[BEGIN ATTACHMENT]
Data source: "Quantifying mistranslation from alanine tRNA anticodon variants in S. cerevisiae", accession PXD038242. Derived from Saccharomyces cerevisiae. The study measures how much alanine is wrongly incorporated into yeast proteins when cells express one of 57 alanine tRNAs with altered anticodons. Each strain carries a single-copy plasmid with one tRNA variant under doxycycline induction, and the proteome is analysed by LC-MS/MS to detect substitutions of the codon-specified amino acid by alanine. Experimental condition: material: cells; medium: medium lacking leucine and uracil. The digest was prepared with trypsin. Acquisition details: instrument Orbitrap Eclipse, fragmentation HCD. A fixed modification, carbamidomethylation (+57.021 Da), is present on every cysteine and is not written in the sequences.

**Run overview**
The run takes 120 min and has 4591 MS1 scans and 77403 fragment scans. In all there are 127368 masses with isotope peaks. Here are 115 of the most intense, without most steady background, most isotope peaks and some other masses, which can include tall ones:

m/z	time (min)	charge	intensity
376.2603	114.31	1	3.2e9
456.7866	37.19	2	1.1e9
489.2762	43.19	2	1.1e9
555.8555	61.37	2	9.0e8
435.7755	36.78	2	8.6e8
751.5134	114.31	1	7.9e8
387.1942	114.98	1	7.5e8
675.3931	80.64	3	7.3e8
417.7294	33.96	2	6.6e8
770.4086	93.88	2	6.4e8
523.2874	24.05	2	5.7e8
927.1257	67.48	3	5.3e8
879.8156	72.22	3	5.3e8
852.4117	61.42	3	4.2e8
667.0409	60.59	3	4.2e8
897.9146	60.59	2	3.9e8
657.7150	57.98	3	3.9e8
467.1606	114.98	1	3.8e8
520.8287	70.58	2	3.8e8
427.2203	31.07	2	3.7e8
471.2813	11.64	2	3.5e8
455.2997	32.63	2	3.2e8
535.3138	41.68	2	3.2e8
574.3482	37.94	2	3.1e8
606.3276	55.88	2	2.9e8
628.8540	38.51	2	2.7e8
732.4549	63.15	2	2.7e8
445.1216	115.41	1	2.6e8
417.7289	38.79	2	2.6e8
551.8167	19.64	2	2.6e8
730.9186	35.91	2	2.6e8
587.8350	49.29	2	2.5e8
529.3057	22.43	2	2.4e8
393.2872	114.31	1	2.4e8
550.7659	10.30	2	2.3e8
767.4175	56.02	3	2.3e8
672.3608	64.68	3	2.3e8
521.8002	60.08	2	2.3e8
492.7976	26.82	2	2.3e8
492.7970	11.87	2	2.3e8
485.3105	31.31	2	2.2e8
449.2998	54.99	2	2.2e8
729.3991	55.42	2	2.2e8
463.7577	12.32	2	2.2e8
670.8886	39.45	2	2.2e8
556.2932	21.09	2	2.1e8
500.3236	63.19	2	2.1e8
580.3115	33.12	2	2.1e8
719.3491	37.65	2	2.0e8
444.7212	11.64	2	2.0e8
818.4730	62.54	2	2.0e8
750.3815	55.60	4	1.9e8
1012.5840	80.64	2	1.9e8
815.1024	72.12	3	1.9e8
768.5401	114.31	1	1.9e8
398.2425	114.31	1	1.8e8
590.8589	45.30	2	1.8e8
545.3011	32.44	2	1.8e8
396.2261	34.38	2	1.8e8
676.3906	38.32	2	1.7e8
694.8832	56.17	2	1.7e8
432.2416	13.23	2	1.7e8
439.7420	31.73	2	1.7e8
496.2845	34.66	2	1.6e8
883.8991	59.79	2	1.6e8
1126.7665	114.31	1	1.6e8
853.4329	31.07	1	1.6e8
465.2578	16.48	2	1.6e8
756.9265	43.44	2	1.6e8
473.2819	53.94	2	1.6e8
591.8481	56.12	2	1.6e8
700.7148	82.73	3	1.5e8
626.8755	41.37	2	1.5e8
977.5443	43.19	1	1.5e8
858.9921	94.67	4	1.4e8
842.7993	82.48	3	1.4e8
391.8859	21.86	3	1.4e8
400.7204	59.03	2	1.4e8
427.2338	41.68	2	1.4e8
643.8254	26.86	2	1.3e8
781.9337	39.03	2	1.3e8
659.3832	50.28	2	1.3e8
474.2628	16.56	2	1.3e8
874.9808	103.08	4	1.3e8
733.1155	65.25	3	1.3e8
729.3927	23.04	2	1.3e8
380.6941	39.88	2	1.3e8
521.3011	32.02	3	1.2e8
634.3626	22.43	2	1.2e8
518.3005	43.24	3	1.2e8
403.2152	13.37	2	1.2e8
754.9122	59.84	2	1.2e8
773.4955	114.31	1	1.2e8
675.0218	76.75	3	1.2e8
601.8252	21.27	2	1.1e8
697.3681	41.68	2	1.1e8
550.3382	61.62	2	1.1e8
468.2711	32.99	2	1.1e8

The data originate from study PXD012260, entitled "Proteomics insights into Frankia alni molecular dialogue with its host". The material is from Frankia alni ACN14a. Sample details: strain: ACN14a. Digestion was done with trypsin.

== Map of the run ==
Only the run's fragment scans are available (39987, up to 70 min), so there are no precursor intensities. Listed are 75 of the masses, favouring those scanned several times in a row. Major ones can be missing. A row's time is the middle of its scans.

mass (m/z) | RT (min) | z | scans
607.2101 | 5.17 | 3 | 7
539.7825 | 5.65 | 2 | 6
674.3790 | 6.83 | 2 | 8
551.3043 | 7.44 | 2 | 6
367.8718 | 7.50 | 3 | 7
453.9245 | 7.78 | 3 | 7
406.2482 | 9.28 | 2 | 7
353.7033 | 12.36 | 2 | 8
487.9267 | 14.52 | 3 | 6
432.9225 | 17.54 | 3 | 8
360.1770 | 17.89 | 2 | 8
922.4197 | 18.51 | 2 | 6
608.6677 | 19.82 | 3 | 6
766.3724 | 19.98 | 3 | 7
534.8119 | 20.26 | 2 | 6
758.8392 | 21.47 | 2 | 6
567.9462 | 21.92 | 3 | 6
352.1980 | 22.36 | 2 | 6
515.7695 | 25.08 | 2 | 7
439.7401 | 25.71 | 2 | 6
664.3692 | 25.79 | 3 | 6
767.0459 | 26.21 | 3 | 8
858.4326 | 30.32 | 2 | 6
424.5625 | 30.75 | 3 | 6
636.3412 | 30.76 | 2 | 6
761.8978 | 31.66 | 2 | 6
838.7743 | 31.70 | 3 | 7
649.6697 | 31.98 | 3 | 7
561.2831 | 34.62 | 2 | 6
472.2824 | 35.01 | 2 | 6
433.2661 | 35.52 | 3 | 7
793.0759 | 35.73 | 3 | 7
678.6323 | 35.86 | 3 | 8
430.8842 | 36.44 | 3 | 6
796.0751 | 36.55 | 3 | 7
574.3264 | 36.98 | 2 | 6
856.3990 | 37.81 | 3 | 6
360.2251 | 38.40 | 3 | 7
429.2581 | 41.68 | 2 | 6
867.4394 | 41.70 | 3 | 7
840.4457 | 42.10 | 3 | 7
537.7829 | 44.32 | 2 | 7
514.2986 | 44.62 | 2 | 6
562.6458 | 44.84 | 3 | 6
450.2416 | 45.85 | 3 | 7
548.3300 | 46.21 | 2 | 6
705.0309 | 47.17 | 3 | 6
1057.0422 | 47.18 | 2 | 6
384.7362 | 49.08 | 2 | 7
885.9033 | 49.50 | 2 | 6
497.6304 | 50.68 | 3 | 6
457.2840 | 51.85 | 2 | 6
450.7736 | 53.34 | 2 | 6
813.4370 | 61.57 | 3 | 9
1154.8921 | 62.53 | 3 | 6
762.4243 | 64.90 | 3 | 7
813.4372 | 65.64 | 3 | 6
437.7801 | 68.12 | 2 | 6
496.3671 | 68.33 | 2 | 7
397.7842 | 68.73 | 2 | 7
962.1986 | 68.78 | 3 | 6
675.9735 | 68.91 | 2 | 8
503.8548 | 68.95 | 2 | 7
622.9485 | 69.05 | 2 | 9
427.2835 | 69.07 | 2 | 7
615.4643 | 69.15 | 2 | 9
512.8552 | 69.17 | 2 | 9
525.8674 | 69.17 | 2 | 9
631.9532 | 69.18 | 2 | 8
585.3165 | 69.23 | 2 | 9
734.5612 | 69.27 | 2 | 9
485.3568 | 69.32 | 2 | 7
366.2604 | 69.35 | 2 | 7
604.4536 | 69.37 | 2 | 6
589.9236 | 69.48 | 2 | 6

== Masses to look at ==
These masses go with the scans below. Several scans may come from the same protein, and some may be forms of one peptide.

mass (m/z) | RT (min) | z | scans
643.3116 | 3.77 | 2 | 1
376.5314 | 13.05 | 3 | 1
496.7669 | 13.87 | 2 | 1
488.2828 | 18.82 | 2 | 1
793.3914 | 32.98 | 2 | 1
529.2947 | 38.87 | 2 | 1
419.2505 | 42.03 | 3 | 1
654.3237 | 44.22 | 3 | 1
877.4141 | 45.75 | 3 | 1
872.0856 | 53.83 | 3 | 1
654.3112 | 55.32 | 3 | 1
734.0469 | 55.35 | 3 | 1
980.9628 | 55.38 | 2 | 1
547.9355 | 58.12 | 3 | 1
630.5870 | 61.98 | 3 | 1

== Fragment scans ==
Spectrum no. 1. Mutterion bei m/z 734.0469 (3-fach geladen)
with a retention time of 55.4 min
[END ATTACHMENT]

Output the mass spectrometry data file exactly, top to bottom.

Data source: "Quantifying mistranslation from alanine tRNA anticodon variants in S. cerevisiae", accession PXD038242. Derived from Saccharomyces cerevisiae. The study measures how much alanine is wrongly incorporated into yeast proteins when cells express one of 57 alanine tRNAs with altered anticodons. Each strain carries a single-copy plasmid with one tRNA variant under doxycycline induction, and the proteome is analysed by LC-MS/MS to detect substitutions of the codon-specified amino acid by alanine. Experimental condition: material: cells; medium: medium lacking leucine and uracil. The digest was prepared with trypsin. Acquisition details: instrument Orbitrap Eclipse, fragmentation HCD. A fixed modification, carbamidomethylation (+57.021 Da), is present on every cysteine and is not written in the sequences.

**Run overview**
The run takes 120 min and has 4591 MS1 scans and 77403 fragment scans. In all there are 127368 masses with isotope peaks. Here are 115 of the most intense, without most steady background, most isotope peaks and some other masses, which can include tall ones:

m/z	time (min)	charge	intensity
376.2603	114.31	1	3.2e9
456.7866	37.19	2	1.1e9
489.2762	43.19	2	1.1e9
555.8555	61.37	2	9.0e8
435.7755	36.78	2	8.6e8
751.5134	114.31	1	7.9e8
387.1942	114.98	1	7.5e8
675.3931	80.64	3	7.3e8
417.7294	33.96	2	6.6e8
770.4086	93.88	2	6.4e8
523.2874	24.05	2	5.7e8
927.1257	67.48	3	5.3e8
879.8156	72.22	3	5.3e8
852.4117	61.42	3	4.2e8
667.0409	60.59	3	4.2e8
897.9146	60.59	2	3.9e8
657.7150	57.98	3	3.9e8
467.1606	114.98	1	3.8e8
520.8287	70.58	2	3.8e8
427.2203	31.07	2	3.7e8
471.2813	11.64	2	3.5e8
455.2997	32.63	2	3.2e8
535.3138	41.68	2	3.2e8
574.3482	37.94	2	3.1e8
606.3276	55.88	2	2.9e8
628.8540	38.51	2	2.7e8
732.4549	63.15	2	2.7e8
445.1216	115.41	1	2.6e8
417.7289	38.79	2	2.6e8
551.8167	19.64	2	2.6e8
730.9186	35.91	2	2.6e8
587.8350	49.29	2	2.5e8
529.3057	22.43	2	2.4e8
393.2872	114.31	1	2.4e8
550.7659	10.30	2	2.3e8
767.4175	56.02	3	2.3e8
672.3608	64.68	3	2.3e8
521.8002	60.08	2	2.3e8
492.7976	26.82	2	2.3e8
492.7970	11.87	2	2.3e8
485.3105	31.31	2	2.2e8
449.2998	54.99	2	2.2e8
729.3991	55.42	2	2.2e8
463.7577	12.32	2	2.2e8
670.8886	39.45	2	2.2e8
556.2932	21.09	2	2.1e8
500.3236	63.19	2	2.1e8
580.3115	33.12	2	2.1e8
719.3491	37.65	2	2.0e8
444.7212	11.64	2	2.0e8
818.4730	62.54	2	2.0e8
750.3815	55.60	4	1.9e8
1012.5840	80.64	2	1.9e8
815.1024	72.12	3	1.9e8
768.5401	114.31	1	1.9e8
398.2425	114.31	1	1.8e8
590.8589	45.30	2	1.8e8
545.3011	32.44	2	1.8e8
396.2261	34.38	2	1.8e8
676.3906	38.32	2	1.7e8
694.8832	56.17	2	1.7e8
432.2416	13.23	2	1.7e8
439.7420	31.73	2	1.7e8
496.2845	34.66	2	1.6e8
883.8991	59.79	2	1.6e8
1126.7665	114.31	1	1.6e8
853.4329	31.07	1	1.6e8
465.2578	16.48	2	1.6e8
756.9265	43.44	2	1.6e8
473.2819	53.94	2	1.6e8
591.8481	56.12	2	1.6e8
700.7148	82.73	3	1.5e8
626.8755	41.37	2	1.5e8
977.5443	43.19	1	1.5e8
858.9921	94.67	4	1.4e8
842.7993	82.48	3	1.4e8
391.8859	21.86	3	1.4e8
400.7204	59.03	2	1.4e8
427.2338	41.68	2	1.4e8
643.8254	26.86	2	1.3e8
781.9337	39.03	2	1.3e8
659.3832	50.28	2	1.3e8
474.2628	16.56	2	1.3e8
874.9808	103.08	4	1.3e8
733.1155	65.25	3	1.3e8
729.3927	23.04	2	1.3e8
380.6941	39.88	2	1.3e8
521.3011	32.02	3	1.2e8
634.3626	22.43	2	1.2e8
518.3005	43.24	3	1.2e8
403.2152	13.37	2	1.2e8
754.9122	59.84	2	1.2e8
773.4955	114.31	1	1.2e8
675.0218	76.75	3	1.2e8
601.8252	21.27	2	1.1e8
697.3681	41.68	2	1.1e8
550.3382	61.62	2	1.1e8
468.2711	32.99	2	1.1e8

The data originate from study PXD012260, entitled "Proteomics insights into Frankia alni molecular dialogue with its host". The material is from Frankia alni ACN14a. Sample details: strain: ACN14a. Digestion was done with trypsin.

== Map of the run ==
Only the run's fragment scans are available (39987, up to 70 min), so there are no precursor intensities. Listed are 75 of the masses, favouring those scanned several times in a row. Major ones can be missing. A row's time is the middle of its scans.

mass (m/z) | RT (min) | z | scans
607.2101 | 5.17 | 3 | 7
539.7825 | 5.65 | 2 | 6
674.3790 | 6.83 | 2 | 8
551.3043 | 7.44 | 2 | 6
367.8718 | 7.50 | 3 | 7
453.9245 | 7.78 | 3 | 7
406.2482 | 9.28 | 2 | 7
353.7033 | 12.36 | 2 | 8
487.9267 | 14.52 | 3 | 6
432.9225 | 17.54 | 3 | 8
360.1770 | 17.89 | 2 | 8
922.4197 | 18.51 | 2 | 6
608.6677 | 19.82 | 3 | 6
766.3724 | 19.98 | 3 | 7
534.8119 | 20.26 | 2 | 6
758.8392 | 21.47 | 2 | 6
567.9462 | 21.92 | 3 | 6
352.1980 | 22.36 | 2 | 6
515.7695 | 25.08 | 2 | 7
439.7401 | 25.71 | 2 | 6
664.3692 | 25.79 | 3 | 6
767.0459 | 26.21 | 3 | 8
858.4326 | 30.32 | 2 | 6
424.5625 | 30.75 | 3 | 6
636.3412 | 30.76 | 2 | 6
761.8978 | 31.66 | 2 | 6
838.7743 | 31.70 | 3 | 7
649.6697 | 31.98 | 3 | 7
561.2831 | 34.62 | 2 | 6
472.2824 | 35.01 | 2 | 6
433.2661 | 35.52 | 3 | 7
793.0759 | 35.73 | 3 | 7
678.6323 | 35.86 | 3 | 8
430.8842 | 36.44 | 3 | 6
796.0751 | 36.55 | 3 | 7
574.3264 | 36.98 | 2 | 6
856.3990 | 37.81 | 3 | 6
360.2251 | 38.40 | 3 | 7
429.2581 | 41.68 | 2 | 6
867.4394 | 41.70 | 3 | 7
840.4457 | 42.10 | 3 | 7
537.7829 | 44.32 | 2 | 7
514.2986 | 44.62 | 2 | 6
562.6458 | 44.84 | 3 | 6
450.2416 | 45.85 | 3 | 7
548.3300 | 46.21 | 2 | 6
705.0309 | 47.17 | 3 | 6
1057.0422 | 47.18 | 2 | 6
384.7362 | 49.08 | 2 | 7
885.9033 | 49.50 | 2 | 6
497.6304 | 50.68 | 3 | 6
457.2840 | 51.85 | 2 | 6
450.7736 | 53.34 | 2 | 6
813.4370 | 61.57 | 3 | 9
1154.8921 | 62.53 | 3 | 6
762.4243 | 64.90 | 3 | 7
813.4372 | 65.64 | 3 | 6
437.7801 | 68.12 | 2 | 6
496.3671 | 68.33 | 2 | 7
397.7842 | 68.73 | 2 | 7
962.1986 | 68.78 | 3 | 6
675.9735 | 68.91 | 2 | 8
503.8548 | 68.95 | 2 | 7
622.9485 | 69.05 | 2 | 9
427.2835 | 69.07 | 2 | 7
615.4643 | 69.15 | 2 | 9
512.8552 | 69.17 | 2 | 9
525.8674 | 69.17 | 2 | 9
631.9532 | 69.18 | 2 | 8
585.3165 | 69.23 | 2 | 9
734.5612 | 69.27 | 2 | 9
485.3568 | 69.32 | 2 | 7
366.2604 | 69.35 | 2 | 7
604.4536 | 69.37 | 2 | 6
589.9236 | 69.48 | 2 | 6

== Masses to look at ==
These masses go with the scans below. Several scans may come from the same protein, and some may be forms of one peptide.

mass (m/z) | RT (min) | z | scans
643.3116 | 3.77 | 2 | 1
376.5314 | 13.05 | 3 | 1
496.7669 | 13.87 | 2 | 1
488.2828 | 18.82 | 2 | 1
793.3914 | 32.98 | 2 | 1
529.2947 | 38.87 | 2 | 1
419.2505 | 42.03 | 3 | 1
654.3237 | 44.22 | 3 | 1
877.4141 | 45.75 | 3 | 1
872.0856 | 53.83 | 3 | 1
654.3112 | 55.32 | 3 | 1
734.0469 | 55.35 | 3 | 1
980.9628 | 55.38 | 2 | 1
547.9355 | 58.12 | 3 | 1
630.5870 | 61.98 | 3 | 1

== Fragment scans ==
Spectrum no. 1. Mutterion bei m/z 734.0469 (3-fach geladen)
with a retention time of 55.4 min